TS-7600 Cross Compiling

From Technologic Systems Manuals

While it is recommend to develop entirely on the SBC itself, it is also possible to develop from an x86 compatible Linux system using a cross compiler. For this SBC use the cross compiler located here. The resulting binary will be for ARM.

[user@localhost]$ /path/to/arm-fsl-linux-gnueabi/bin/arm-linux-gcc hello.c -o hello
[user@localhost]$ file hello
hello: ELF 32-bit LSB executable, ARM, version 1 (SYSV), dynamically linked (uses shared libs), not stripped

This is one of the simplest examples. For working with a larger project a Makefile will typically be used. More information about Makefiles is available here. Another common requirement is linking to third party libraries provided by Debian on the SBC. There is no exact set of steps for every project when cross compiling, but the process will be very much the same. Provide the cross compiler with access to the necessary headers, libraries, and source files, and install the binary on the target. The following example will link to sqlite from Debian.

Install the sqlite library and header on the SBC:

apt-get update && apt-get install -y libsqlite3-0 libsqlite-dev

This will fetch the binaries from the internet and install them on the SBC. The installed files can then be listed with dpkg:

dpkg -L libsqlite3-0 libsqlite3-dev

The needed files from this output will be the .h and .so files, they will need to be copied to the project directory on the cross-compling host.

See the example with libsqlite3 below. This is not intended to provide any functionality, but just call functions provided by sqlite.

#include <stdio.h>
#include <stdlib.h>
#include "sqlite3.h"

int main(int argc, char **argv)
{
	sqlite3 *db;
	char *zErrMsg = 0;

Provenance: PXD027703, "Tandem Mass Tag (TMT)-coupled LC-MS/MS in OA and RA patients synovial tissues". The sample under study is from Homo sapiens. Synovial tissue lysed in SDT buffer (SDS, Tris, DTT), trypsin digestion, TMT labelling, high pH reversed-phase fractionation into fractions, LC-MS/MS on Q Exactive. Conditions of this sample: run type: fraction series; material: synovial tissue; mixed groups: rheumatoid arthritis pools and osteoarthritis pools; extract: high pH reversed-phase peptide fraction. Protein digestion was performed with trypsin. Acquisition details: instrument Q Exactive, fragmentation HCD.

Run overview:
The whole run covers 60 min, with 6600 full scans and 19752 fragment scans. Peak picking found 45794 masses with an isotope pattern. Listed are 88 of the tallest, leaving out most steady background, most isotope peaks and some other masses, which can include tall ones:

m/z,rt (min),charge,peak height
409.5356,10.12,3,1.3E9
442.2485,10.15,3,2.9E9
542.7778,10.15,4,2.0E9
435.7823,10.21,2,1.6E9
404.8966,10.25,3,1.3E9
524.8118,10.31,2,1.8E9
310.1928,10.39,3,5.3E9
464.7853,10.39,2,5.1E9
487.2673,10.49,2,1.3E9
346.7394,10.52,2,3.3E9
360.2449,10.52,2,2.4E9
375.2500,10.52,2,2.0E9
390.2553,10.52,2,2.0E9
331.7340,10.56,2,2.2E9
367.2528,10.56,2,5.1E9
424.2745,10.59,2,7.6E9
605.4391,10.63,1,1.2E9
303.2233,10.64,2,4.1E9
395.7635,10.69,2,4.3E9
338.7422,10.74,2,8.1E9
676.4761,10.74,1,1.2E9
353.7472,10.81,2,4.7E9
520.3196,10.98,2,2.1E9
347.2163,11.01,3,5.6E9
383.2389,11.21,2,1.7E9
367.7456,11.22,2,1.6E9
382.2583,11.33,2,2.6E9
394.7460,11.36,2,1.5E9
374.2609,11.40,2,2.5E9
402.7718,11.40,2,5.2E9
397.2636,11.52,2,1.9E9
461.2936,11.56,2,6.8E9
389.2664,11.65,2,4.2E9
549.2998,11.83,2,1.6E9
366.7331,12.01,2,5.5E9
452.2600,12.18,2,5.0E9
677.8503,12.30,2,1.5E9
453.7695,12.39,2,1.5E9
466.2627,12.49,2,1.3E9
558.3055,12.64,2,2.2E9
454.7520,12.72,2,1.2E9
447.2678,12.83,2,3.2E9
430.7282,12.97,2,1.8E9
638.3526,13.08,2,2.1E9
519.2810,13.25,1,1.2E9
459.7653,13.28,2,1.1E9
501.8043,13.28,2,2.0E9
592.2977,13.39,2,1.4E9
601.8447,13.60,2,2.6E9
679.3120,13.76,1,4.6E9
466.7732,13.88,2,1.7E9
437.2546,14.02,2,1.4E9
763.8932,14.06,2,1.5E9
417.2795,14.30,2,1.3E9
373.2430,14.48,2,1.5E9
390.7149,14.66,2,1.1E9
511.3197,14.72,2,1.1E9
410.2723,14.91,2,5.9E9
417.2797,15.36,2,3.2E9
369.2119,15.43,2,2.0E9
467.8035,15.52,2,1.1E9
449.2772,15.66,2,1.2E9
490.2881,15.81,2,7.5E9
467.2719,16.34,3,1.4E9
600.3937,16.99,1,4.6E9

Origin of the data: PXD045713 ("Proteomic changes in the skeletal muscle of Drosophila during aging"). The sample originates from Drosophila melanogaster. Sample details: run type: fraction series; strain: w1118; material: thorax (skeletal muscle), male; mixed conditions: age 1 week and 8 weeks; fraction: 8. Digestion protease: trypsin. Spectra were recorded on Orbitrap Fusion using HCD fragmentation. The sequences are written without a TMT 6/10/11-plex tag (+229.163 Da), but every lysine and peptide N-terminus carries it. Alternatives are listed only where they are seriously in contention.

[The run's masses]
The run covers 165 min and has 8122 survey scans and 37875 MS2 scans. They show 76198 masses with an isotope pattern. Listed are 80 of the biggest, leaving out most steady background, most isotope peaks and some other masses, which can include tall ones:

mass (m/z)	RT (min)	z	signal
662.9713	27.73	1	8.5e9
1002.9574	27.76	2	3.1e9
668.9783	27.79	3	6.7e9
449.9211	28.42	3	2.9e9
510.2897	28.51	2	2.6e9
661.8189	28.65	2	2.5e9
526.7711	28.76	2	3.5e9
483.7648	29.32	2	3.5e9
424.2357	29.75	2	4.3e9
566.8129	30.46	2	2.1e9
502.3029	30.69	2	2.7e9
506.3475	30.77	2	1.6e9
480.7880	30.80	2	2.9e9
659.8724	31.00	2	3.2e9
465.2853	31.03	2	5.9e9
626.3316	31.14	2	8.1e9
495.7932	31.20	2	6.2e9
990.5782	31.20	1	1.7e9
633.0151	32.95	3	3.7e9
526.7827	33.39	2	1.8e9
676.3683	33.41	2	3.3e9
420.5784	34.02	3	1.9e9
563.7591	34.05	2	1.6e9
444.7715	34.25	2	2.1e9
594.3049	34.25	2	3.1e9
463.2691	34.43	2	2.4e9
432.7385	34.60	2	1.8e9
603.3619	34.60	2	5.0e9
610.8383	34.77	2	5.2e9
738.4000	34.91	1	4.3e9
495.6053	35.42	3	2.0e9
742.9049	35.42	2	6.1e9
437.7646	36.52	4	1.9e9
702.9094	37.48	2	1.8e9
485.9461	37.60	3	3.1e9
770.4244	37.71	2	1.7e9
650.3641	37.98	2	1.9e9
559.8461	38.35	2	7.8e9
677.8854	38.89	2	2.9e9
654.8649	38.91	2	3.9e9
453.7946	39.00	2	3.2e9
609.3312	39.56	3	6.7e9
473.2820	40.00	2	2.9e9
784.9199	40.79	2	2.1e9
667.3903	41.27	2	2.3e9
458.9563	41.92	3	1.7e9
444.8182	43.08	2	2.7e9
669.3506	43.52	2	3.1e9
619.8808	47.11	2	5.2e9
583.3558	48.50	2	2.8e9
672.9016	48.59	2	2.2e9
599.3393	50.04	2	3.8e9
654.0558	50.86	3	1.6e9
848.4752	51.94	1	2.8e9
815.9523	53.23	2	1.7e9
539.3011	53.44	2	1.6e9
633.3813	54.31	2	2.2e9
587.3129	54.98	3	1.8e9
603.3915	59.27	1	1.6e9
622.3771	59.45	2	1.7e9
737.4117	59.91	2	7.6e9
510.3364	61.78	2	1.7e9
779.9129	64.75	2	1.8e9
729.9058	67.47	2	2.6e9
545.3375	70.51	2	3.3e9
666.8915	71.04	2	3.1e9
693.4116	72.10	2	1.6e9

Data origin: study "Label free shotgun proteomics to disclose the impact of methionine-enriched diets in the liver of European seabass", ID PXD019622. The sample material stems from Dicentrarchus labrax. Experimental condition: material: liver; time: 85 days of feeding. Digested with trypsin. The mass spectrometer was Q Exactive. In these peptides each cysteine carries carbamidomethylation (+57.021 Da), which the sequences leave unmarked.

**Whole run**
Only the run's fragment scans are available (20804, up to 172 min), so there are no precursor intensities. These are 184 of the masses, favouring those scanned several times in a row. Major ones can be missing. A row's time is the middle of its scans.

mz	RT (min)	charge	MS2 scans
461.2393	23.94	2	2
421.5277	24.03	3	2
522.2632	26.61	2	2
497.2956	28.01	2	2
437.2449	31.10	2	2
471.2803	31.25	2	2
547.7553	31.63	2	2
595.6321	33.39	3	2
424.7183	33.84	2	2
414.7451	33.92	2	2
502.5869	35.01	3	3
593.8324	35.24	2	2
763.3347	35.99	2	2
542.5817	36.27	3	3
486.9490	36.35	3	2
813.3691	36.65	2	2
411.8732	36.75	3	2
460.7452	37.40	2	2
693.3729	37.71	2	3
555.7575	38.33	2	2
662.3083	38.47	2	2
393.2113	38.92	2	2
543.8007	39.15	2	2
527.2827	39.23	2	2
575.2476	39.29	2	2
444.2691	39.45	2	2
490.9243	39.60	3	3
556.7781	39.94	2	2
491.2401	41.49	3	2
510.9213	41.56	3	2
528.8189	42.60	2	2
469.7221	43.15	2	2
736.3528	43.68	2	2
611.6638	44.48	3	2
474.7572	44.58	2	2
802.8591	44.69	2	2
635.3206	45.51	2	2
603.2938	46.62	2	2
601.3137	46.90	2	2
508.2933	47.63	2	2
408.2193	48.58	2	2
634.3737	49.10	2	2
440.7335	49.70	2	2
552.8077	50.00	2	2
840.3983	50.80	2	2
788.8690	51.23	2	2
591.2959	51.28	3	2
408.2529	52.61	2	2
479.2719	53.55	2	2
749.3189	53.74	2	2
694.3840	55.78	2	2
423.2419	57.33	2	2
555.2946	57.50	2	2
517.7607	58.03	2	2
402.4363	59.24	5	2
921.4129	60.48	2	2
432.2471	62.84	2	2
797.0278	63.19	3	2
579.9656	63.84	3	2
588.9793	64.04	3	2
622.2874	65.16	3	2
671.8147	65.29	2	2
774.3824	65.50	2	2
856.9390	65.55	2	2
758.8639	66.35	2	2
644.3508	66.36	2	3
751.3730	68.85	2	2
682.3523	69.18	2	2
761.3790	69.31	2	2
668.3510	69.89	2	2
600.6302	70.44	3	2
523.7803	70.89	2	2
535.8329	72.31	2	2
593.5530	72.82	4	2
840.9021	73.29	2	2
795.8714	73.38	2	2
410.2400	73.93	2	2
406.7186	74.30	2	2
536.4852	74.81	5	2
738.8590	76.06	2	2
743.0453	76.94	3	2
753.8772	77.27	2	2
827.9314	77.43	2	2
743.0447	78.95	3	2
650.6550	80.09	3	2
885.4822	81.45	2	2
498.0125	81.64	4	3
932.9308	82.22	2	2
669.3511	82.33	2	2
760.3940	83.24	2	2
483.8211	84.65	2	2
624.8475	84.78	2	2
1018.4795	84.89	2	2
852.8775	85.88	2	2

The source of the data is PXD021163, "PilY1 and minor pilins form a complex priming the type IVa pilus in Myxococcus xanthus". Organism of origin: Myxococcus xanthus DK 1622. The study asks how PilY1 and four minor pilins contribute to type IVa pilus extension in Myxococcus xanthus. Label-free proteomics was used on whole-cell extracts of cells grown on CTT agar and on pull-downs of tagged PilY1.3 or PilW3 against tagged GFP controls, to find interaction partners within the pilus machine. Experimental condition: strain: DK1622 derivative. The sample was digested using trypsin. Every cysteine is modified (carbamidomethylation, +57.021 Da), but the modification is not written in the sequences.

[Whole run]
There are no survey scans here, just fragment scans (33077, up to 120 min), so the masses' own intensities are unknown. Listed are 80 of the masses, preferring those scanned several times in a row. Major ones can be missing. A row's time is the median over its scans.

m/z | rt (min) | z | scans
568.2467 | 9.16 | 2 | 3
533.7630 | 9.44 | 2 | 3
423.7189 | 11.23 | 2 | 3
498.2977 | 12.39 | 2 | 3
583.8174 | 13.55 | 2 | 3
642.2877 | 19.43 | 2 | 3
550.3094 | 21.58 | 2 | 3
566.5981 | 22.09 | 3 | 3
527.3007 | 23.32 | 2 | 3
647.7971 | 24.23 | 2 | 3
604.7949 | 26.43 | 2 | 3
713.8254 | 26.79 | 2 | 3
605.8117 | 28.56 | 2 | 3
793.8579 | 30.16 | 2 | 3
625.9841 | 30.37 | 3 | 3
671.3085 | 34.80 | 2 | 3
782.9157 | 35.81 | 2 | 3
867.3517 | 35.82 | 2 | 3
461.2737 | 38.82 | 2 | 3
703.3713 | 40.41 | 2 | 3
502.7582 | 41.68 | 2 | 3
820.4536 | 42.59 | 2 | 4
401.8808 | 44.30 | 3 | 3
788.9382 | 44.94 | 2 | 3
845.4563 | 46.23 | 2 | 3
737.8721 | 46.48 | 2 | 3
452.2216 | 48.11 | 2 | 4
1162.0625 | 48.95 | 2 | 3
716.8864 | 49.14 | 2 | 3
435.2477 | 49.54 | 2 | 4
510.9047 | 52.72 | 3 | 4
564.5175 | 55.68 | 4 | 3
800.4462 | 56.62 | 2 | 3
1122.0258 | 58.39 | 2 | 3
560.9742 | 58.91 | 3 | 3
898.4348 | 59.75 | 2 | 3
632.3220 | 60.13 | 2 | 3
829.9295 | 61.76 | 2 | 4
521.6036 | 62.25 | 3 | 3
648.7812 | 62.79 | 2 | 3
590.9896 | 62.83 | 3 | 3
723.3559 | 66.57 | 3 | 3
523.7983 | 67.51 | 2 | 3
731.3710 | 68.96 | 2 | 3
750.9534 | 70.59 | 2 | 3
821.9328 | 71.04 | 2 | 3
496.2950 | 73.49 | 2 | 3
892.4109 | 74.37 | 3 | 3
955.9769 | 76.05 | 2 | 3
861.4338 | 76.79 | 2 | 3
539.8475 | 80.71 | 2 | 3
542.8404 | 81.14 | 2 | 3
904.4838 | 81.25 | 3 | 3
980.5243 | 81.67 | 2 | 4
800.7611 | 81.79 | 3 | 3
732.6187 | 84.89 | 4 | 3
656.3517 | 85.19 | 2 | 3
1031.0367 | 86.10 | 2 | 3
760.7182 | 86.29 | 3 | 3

int rc;
	printf("opening test.db\n");
	rc = sqlite3_open("test.db", &db);
	if(rc){
		fprintf(stderr, "Can't open database: %s\n", sqlite3_errmsg(db));
		sqlite3_close(db);
		exit(1);
	}
	if(rc!=SQLITE_OK){
		fprintf(stderr, "SQL error: %s\n", zErrMsg);
	}
	printf("closing test.db\n");
	sqlite3_close(db);
	return 0;
}

To build this with the external libraries the makefile below can be used. This will have to be adjusted for the proper toolchain path. In this example, the headers are located in external/include and the library in external/lib.

CC=/opt/arm-2008q3/bin/arm-none-linux-gnueabi-gcc
CFLAGS=-c -Wall

all: sqlitetest

sqlitetest: sqlitetest.o
        $(CC) sqlitetest.o external/lib/libsqlite3.so.0 -o sqlitetest
sqlitetest.o: sqlitetest.c
        $(CC) $(CFLAGS) sqlitetest.c -Iexternal/include/

clean:  
        rm -rf *o sqlitetest.o sqlitetest

The resulting binary can be copied to the target and executed. There are many ways to transfer the compiled binaries to the board. Using a network filesystem such as sshfs or NFS will be the simplest to use if needed frequently during development, but will require a setup. See the host linux distribution's manual for more details. The simplest network method is using ssh/sftp. If running Windows, winscp can be used, or just scp in linux. Make sure a password is set for a user account, root or otherwise, in order to properly ssh or scp files to the target. From winscp, enter the ip address of the SBC, the root username, and the password; this will create an explorer window that can use drag-and-drop of files to copy them to the target.

For scp in linux, run:

#replace with the binary name and the SBC IP address
scp sqlitetest root@192.168.0.50:/root/

After transferring the file to the board, execute it:

ts:~# ./sqlitetest 
opening test.db
closing test.db